Use of a conforming maturity model that allows for the varied application of a policy depending on the class and maturity of an IA. Maturity is based on the maturity and sophistication of each party and the level of definition and level of management of any asset

  1. IP Governance is the use and control structures used for decision-making policy, metrics for use and value creation, budgets for creating and maintaining assets, key stakeholders disclosure and uses agreements and licenses, etc.)

Notice awareness & education and governance are the bookends of the framework, keeping everything else in between in order. Without awareness use and proper governance, any policy would not be complete. The bookends are the responsibility of the daily operations staff, executive management, and executive oversight. The executive oversight board should hold executive management accountable for the daily execution of any adopted policy and understand the central impact of IA’s on the organization.

The Result:

An Intellectual Assets strategy can be defined in either a single page of several paragraphs or be written as a set of strategic policy documents. Regardless of how long or short, your strategy is it should result in an effective policy that everyone in the organization can use to help govern and use any Intellectual Asset. The completeness and level of comprehensiveness reflect the maturity of any policy. Maturity needs to match the needs of the organization and the inherent risk to the organization and its assets.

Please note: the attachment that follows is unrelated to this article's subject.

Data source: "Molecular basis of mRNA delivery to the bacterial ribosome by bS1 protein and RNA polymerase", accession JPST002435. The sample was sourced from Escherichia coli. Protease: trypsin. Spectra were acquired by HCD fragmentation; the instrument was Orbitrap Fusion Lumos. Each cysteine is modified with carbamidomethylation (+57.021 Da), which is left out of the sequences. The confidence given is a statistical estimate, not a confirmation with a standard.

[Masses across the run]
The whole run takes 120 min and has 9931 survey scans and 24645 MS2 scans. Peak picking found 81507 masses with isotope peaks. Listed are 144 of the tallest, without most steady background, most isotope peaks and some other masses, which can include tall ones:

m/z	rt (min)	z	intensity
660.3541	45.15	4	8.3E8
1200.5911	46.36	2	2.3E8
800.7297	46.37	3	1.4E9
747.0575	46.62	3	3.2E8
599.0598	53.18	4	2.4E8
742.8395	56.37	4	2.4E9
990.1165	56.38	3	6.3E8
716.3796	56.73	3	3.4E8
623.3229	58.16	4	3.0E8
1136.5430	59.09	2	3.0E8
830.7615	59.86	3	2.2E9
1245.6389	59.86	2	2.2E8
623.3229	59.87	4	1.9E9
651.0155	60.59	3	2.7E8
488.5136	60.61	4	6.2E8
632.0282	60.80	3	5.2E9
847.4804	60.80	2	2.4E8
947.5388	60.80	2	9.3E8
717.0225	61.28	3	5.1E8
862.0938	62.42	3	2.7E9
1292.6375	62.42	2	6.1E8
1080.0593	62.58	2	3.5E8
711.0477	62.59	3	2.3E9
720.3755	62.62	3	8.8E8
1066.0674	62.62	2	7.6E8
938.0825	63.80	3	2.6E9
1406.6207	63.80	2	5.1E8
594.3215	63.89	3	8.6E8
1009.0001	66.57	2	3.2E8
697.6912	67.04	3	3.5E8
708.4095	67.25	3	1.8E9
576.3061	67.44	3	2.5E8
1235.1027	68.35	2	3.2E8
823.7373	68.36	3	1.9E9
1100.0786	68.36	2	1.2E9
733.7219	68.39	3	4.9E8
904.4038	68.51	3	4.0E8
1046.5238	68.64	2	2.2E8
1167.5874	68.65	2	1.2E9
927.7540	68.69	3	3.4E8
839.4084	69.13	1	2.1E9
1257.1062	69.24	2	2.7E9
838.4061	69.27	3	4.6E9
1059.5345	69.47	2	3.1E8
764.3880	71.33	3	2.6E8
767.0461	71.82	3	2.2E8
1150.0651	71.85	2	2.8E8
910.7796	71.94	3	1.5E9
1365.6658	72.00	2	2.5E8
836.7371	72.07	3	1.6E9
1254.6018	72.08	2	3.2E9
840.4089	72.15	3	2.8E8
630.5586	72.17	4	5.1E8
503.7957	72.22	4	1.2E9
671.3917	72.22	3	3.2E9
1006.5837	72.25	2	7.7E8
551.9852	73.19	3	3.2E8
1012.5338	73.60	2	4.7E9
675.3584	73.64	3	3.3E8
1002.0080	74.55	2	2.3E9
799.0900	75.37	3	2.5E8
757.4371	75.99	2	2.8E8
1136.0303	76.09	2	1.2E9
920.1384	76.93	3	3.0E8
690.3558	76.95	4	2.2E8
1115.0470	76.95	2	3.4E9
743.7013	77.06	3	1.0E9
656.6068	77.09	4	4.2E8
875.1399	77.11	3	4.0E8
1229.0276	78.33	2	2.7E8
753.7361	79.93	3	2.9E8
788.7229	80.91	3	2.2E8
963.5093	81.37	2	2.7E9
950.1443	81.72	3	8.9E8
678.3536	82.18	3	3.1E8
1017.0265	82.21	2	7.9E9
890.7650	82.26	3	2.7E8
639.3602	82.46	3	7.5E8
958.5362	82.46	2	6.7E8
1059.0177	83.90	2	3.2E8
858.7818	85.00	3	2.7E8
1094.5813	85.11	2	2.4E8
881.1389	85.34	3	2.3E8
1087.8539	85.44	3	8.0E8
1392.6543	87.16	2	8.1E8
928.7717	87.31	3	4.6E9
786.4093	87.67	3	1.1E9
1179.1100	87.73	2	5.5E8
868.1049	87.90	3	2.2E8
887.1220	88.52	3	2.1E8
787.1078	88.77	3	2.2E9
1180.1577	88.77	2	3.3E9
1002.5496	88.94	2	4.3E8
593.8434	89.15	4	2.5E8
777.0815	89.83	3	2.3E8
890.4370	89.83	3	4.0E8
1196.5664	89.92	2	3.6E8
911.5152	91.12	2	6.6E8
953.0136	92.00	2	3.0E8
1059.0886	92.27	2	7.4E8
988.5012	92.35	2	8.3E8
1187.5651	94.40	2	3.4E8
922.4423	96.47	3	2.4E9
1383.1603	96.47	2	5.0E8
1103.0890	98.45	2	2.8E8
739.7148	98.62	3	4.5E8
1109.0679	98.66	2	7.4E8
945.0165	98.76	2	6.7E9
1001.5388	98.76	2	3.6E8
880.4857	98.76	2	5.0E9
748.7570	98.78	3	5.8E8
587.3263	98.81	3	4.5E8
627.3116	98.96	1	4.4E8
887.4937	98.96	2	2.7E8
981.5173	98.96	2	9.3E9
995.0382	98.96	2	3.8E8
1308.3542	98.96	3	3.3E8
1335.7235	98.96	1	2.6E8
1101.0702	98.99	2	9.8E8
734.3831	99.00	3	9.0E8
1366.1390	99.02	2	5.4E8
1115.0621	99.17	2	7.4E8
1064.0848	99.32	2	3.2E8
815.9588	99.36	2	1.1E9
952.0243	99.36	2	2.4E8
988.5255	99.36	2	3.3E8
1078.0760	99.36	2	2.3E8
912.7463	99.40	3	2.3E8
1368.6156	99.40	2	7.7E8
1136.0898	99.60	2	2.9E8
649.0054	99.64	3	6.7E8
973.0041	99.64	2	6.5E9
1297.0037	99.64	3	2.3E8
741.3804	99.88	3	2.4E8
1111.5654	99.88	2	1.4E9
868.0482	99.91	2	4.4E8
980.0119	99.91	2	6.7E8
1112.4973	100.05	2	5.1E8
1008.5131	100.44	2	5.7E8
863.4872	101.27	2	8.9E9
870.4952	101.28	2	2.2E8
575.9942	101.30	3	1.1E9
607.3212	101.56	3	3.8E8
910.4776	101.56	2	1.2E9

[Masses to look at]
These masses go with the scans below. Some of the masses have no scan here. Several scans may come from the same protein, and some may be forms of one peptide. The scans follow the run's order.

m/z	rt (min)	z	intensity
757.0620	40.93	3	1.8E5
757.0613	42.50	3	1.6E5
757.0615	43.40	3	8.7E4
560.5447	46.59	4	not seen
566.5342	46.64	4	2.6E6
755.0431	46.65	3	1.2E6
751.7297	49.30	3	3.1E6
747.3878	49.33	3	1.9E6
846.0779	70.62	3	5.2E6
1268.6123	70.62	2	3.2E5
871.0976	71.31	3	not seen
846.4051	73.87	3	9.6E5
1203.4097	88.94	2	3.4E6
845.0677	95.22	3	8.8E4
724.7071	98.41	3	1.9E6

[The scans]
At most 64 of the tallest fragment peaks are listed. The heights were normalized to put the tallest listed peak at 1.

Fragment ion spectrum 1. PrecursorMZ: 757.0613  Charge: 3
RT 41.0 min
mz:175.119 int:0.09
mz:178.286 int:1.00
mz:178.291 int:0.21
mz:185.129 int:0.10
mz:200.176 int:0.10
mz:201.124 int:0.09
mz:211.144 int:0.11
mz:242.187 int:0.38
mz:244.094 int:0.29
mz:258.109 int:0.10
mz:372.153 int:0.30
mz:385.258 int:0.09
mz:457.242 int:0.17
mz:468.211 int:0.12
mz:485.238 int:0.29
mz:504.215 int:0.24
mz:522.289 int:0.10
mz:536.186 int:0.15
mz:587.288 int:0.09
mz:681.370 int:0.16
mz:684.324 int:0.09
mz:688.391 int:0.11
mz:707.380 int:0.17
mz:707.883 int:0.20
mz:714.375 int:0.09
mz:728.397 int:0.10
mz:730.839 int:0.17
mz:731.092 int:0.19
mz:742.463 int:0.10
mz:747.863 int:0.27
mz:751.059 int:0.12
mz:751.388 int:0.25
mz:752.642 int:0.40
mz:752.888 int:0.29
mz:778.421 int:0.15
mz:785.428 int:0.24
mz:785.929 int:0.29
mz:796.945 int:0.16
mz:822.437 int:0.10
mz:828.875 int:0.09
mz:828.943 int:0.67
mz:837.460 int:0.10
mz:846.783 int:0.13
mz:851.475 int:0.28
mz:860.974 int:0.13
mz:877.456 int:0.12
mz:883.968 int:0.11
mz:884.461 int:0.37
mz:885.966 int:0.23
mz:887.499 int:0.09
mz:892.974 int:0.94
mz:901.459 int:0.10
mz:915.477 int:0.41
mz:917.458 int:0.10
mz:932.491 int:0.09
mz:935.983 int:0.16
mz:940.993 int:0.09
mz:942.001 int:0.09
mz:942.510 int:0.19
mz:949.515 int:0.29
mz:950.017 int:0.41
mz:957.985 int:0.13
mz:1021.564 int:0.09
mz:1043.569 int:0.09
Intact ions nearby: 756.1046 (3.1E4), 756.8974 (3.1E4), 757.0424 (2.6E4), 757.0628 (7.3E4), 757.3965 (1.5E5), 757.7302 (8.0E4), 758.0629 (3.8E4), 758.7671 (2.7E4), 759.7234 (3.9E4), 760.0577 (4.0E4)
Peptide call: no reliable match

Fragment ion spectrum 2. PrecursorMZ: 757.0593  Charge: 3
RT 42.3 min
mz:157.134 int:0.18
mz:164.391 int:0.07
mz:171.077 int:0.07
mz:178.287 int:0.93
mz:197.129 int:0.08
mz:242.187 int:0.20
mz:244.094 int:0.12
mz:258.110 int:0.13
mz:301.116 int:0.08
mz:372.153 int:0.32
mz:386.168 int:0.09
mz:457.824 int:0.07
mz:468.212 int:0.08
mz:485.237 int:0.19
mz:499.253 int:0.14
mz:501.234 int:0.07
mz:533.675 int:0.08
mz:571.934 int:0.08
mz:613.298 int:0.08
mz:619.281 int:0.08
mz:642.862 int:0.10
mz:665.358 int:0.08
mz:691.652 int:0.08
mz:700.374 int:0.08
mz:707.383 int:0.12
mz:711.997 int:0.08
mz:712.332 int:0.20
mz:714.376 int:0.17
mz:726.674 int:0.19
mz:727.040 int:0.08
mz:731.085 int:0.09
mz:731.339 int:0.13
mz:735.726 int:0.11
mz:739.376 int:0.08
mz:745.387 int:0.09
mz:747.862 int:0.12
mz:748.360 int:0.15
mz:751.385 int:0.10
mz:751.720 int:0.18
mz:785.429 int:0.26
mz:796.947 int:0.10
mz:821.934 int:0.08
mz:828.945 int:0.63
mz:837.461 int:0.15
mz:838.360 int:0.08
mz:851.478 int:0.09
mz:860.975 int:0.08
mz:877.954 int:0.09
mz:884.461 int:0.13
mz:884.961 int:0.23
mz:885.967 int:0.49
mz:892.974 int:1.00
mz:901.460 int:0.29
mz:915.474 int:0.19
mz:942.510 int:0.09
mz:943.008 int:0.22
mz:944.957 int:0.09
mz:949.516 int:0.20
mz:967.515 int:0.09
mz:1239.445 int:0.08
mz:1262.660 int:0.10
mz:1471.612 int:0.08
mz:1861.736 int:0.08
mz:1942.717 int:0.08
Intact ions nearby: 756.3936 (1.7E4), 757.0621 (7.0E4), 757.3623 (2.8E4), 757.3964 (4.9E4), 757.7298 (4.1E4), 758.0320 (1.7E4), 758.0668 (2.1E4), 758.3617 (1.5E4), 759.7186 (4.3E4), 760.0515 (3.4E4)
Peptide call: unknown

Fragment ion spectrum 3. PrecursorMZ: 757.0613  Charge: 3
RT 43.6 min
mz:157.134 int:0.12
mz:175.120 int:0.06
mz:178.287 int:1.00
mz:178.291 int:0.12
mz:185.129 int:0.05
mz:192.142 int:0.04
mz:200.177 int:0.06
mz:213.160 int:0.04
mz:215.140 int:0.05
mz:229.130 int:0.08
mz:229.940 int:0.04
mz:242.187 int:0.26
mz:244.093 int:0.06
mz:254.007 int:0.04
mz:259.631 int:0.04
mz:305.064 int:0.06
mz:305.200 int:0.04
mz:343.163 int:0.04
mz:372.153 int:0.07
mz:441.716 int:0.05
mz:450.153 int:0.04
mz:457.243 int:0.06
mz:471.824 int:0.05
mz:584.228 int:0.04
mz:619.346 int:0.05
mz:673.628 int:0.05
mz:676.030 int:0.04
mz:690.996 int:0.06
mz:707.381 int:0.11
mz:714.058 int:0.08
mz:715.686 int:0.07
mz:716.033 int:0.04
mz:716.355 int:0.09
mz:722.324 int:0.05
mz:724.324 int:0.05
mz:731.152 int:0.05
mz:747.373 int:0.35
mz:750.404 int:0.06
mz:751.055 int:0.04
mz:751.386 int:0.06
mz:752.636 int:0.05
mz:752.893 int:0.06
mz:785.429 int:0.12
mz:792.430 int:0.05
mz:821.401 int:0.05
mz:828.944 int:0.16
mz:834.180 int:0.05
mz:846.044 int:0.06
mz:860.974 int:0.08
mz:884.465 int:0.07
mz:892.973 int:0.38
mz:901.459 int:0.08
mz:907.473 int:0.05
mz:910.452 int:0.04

One fundamental question about an IA strategy is, where's the balance between simplicity and complexity? On the one hand, you want the IA strategy to be easy to understand, communicate and provide clear direction to every level of an organization and key stakeholders. On the other hand, you want it to address everything that an organization might need it to do. Do not feel you have to get this right the first time. This policy document should mature with your organization and have an annual review as a key business asset. In this instance, it is more important to act, than do nothing because you don’t think it will be adequate. 

This short overview should help you focus on leveraging an Intellectual Assets framework when establishing a robust strategy for the creation, management, and implementation of Intellectual Assets for your company.

Other Resources

See the articles “Basic Policies for Intellectual Assets” as well as “Application of 867 Framework in Daily Life-Basic” published by the 867 Foundation for more insight. For IA ranking refer to the “EONA IA Rating Scoresheet” that helps to provide a rating scale for risk, value, and protection of any IA class (All are available on the Amteah Group site @ Resources)

Contact Amteah Group for help with implementation programs for IA policy, implementation, and deployment. 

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This paper is used with permission from the 867 Foundation, Inc. A non-profit organization created to advance the 867 Framework that outlines the use and management protocols for intangible assets so they can become recognized as unique and identifiable, tradable assets. This document is presented as an educational resource. It does not constitute legal, or financial advice. Consult your legal and/or financial advisors for your individual situation.